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Businesses

Defending Self In a Case of On-Line Identity Theft? 390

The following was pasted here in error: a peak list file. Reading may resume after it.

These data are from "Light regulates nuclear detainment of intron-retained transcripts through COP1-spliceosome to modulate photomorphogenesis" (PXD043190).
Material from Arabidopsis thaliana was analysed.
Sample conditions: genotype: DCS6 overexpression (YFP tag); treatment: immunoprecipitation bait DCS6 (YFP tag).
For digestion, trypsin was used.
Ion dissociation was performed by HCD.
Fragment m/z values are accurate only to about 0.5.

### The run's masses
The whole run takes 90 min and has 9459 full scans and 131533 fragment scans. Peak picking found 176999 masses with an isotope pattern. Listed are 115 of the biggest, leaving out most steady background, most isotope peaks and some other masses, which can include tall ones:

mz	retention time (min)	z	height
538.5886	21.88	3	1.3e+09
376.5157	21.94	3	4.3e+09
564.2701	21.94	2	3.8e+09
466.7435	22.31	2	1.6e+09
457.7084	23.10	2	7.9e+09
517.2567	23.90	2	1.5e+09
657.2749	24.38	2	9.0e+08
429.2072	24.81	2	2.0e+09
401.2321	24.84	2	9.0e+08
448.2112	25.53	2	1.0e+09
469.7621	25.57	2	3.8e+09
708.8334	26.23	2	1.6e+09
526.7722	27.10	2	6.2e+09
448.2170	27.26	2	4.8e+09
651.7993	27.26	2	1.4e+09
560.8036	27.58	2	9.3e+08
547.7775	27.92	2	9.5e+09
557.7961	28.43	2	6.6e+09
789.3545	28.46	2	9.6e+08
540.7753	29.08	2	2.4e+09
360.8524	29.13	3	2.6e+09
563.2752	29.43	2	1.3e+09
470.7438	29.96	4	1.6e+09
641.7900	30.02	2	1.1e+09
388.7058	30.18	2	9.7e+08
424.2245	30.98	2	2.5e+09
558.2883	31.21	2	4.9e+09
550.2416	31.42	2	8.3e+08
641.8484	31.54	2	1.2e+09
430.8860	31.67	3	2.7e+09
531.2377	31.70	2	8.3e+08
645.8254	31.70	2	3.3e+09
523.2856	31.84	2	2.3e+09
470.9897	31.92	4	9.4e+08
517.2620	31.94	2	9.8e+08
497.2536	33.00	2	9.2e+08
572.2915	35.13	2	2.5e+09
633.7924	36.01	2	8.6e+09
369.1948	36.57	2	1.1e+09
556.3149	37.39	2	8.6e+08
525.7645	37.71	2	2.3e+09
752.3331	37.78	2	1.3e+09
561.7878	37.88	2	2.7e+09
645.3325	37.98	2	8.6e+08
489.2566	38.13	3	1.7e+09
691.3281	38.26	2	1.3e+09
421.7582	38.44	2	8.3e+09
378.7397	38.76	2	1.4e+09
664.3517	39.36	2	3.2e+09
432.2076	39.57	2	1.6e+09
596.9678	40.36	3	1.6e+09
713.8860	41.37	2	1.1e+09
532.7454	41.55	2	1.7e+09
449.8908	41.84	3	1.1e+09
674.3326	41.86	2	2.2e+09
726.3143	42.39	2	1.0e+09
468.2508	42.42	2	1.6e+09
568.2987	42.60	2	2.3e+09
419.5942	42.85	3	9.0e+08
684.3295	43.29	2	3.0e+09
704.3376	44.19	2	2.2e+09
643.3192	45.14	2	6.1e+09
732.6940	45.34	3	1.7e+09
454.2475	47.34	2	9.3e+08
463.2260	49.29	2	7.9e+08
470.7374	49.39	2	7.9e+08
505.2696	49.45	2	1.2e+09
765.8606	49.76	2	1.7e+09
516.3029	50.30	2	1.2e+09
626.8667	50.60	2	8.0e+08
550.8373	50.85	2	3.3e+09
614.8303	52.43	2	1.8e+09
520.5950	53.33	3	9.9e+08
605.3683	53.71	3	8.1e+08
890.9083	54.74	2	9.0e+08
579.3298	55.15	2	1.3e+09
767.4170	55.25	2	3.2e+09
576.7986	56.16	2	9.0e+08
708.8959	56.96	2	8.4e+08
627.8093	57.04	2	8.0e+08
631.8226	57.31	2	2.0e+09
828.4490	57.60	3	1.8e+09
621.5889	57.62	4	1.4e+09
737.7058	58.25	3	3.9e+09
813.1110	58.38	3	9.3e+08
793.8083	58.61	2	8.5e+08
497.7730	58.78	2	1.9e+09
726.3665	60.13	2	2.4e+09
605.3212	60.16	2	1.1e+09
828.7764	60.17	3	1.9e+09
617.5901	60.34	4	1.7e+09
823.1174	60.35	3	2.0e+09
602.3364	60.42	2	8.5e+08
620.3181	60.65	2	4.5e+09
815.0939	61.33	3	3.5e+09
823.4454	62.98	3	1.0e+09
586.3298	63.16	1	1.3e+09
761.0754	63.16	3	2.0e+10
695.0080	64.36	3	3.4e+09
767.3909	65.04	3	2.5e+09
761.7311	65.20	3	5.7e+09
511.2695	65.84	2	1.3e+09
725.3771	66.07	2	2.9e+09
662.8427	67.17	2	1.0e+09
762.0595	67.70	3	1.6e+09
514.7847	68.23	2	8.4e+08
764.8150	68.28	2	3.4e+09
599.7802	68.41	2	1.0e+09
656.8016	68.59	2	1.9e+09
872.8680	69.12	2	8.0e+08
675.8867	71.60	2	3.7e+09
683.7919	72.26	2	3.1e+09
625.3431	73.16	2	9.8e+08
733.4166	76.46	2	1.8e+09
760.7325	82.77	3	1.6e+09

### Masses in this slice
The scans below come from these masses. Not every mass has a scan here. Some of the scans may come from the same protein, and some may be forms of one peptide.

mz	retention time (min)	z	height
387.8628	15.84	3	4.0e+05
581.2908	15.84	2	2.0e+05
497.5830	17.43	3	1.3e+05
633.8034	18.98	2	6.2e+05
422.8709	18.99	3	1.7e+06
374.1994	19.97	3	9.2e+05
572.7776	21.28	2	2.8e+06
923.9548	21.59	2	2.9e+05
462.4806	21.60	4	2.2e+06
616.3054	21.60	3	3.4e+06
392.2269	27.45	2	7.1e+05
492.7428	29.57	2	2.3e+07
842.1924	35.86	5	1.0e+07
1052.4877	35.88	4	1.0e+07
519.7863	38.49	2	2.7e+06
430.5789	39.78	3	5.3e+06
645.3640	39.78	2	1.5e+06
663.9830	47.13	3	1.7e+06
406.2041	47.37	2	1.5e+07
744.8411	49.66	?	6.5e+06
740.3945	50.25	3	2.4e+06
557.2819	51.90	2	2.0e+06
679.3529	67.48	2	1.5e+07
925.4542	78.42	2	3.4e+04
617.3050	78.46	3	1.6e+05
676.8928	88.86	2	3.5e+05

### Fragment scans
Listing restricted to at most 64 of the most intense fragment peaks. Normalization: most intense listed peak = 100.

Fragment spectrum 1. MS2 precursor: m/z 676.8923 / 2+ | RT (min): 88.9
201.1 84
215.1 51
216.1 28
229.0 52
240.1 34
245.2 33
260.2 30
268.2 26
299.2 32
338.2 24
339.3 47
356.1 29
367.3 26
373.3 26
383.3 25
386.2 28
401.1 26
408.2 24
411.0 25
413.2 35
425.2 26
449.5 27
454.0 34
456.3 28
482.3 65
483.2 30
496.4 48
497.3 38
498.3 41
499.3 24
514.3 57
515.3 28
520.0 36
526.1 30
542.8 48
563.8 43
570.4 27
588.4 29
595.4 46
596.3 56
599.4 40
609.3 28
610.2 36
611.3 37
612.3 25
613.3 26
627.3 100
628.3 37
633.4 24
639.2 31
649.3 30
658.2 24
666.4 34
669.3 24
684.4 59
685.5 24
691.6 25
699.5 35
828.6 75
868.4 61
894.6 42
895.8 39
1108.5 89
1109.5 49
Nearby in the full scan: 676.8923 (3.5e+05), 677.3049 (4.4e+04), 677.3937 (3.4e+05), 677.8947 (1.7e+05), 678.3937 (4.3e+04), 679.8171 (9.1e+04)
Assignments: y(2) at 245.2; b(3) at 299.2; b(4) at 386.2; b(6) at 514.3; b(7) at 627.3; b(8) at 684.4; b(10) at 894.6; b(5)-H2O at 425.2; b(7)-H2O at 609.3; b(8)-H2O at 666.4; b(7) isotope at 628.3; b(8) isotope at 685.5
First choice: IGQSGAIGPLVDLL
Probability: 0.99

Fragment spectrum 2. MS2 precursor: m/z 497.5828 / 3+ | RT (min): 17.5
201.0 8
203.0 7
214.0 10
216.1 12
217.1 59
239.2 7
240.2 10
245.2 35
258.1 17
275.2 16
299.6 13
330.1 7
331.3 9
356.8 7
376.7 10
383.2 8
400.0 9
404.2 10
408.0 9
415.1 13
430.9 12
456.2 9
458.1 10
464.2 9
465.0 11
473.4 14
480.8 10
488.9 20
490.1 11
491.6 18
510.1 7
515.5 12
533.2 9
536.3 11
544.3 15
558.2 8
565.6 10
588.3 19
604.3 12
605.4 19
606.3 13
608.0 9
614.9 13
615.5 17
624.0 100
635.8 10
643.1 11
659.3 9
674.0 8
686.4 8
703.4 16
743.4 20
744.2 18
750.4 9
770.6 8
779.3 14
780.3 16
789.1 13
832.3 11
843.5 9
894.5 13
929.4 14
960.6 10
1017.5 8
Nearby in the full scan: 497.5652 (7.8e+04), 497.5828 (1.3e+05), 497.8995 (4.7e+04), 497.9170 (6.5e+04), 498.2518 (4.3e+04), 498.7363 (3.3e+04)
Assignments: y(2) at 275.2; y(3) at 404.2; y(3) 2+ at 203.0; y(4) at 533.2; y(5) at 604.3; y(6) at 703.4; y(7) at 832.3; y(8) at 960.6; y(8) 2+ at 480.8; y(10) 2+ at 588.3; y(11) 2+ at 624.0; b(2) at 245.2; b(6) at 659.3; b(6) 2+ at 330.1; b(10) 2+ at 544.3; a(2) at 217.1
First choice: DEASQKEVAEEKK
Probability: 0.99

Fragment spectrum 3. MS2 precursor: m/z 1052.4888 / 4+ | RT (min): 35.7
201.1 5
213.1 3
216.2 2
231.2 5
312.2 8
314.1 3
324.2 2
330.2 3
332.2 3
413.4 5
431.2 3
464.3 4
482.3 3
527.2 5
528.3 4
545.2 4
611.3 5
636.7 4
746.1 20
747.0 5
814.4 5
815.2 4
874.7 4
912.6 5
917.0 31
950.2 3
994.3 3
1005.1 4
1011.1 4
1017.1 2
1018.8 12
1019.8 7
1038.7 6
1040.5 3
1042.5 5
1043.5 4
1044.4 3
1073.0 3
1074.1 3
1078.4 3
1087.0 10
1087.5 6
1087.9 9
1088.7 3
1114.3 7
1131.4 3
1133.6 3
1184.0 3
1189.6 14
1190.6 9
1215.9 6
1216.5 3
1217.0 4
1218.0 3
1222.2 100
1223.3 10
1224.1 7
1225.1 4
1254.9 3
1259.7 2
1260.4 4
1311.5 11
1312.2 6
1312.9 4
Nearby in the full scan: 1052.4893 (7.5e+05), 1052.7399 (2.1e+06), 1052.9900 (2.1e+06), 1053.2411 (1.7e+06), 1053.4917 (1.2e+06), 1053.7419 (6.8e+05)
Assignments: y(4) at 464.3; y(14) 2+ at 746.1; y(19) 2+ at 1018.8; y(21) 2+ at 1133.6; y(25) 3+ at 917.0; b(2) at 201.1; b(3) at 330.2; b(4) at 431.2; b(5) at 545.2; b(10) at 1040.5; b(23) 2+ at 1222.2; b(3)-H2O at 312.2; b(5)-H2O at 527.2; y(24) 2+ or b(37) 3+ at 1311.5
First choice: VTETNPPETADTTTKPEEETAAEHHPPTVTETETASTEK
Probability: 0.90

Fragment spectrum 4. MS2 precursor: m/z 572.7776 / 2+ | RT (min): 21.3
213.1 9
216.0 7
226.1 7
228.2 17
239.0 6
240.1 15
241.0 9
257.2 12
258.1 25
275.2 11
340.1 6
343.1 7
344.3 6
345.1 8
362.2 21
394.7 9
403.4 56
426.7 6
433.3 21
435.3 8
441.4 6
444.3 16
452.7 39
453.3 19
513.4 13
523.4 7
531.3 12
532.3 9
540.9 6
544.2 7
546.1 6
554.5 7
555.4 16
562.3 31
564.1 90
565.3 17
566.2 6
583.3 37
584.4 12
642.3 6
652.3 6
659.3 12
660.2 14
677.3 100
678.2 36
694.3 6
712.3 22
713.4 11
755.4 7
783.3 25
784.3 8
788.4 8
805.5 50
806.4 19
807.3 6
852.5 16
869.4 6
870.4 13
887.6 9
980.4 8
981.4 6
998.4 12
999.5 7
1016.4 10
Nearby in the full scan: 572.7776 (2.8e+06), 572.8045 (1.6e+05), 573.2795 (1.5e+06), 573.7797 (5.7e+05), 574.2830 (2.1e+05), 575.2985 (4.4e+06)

SoccerDad41 writes "I am a systems administrator for an Indiana-based bricks-n-clicks retailer currently suspended because an unscrupulous typosquatter stole my name and registration information for his/her fraudulent domain registration. My company hired a third party service to protect their trademark by identifying and terminating infringing web sites. The third party identified a domain name, performed a WhoIs lookup & issued a complaint in compliance within ICANN's rules. This was presumably all reported back to our Legal department and it was noticed that the name on the domain registration matched mine. I have a locally uncommon ethnic last name so an immediate connection to me was made & although I protested my absolute innocence in the matter, I have been suspended on grounds of violating non-compete policies pending proof that it isn't me. The fraudulent domain registration was made with a different registrar (let's call them Registrar B) than the one my company uses (let's call them Registrar A). The public parts of the registration information at Registrar B match pretty exactly those of my legitimate domain registrations at Registrar A, including Registrar A's mailing address and phone number. The only things left out in the mailing address are the reference to a domain name and ATTN: Registrar A. Of course the anonymized email address differs as well. Surely I'm not the first in the Slashdot community to find myself in this situation. I'd like to avoid incurring the cost of a lawyer but I am intent on maintaining my good name and continued employment. What are my rights and responsibilities in this matter? What is my best course of action? How did you resolve this issue? How can I prove it's not me?"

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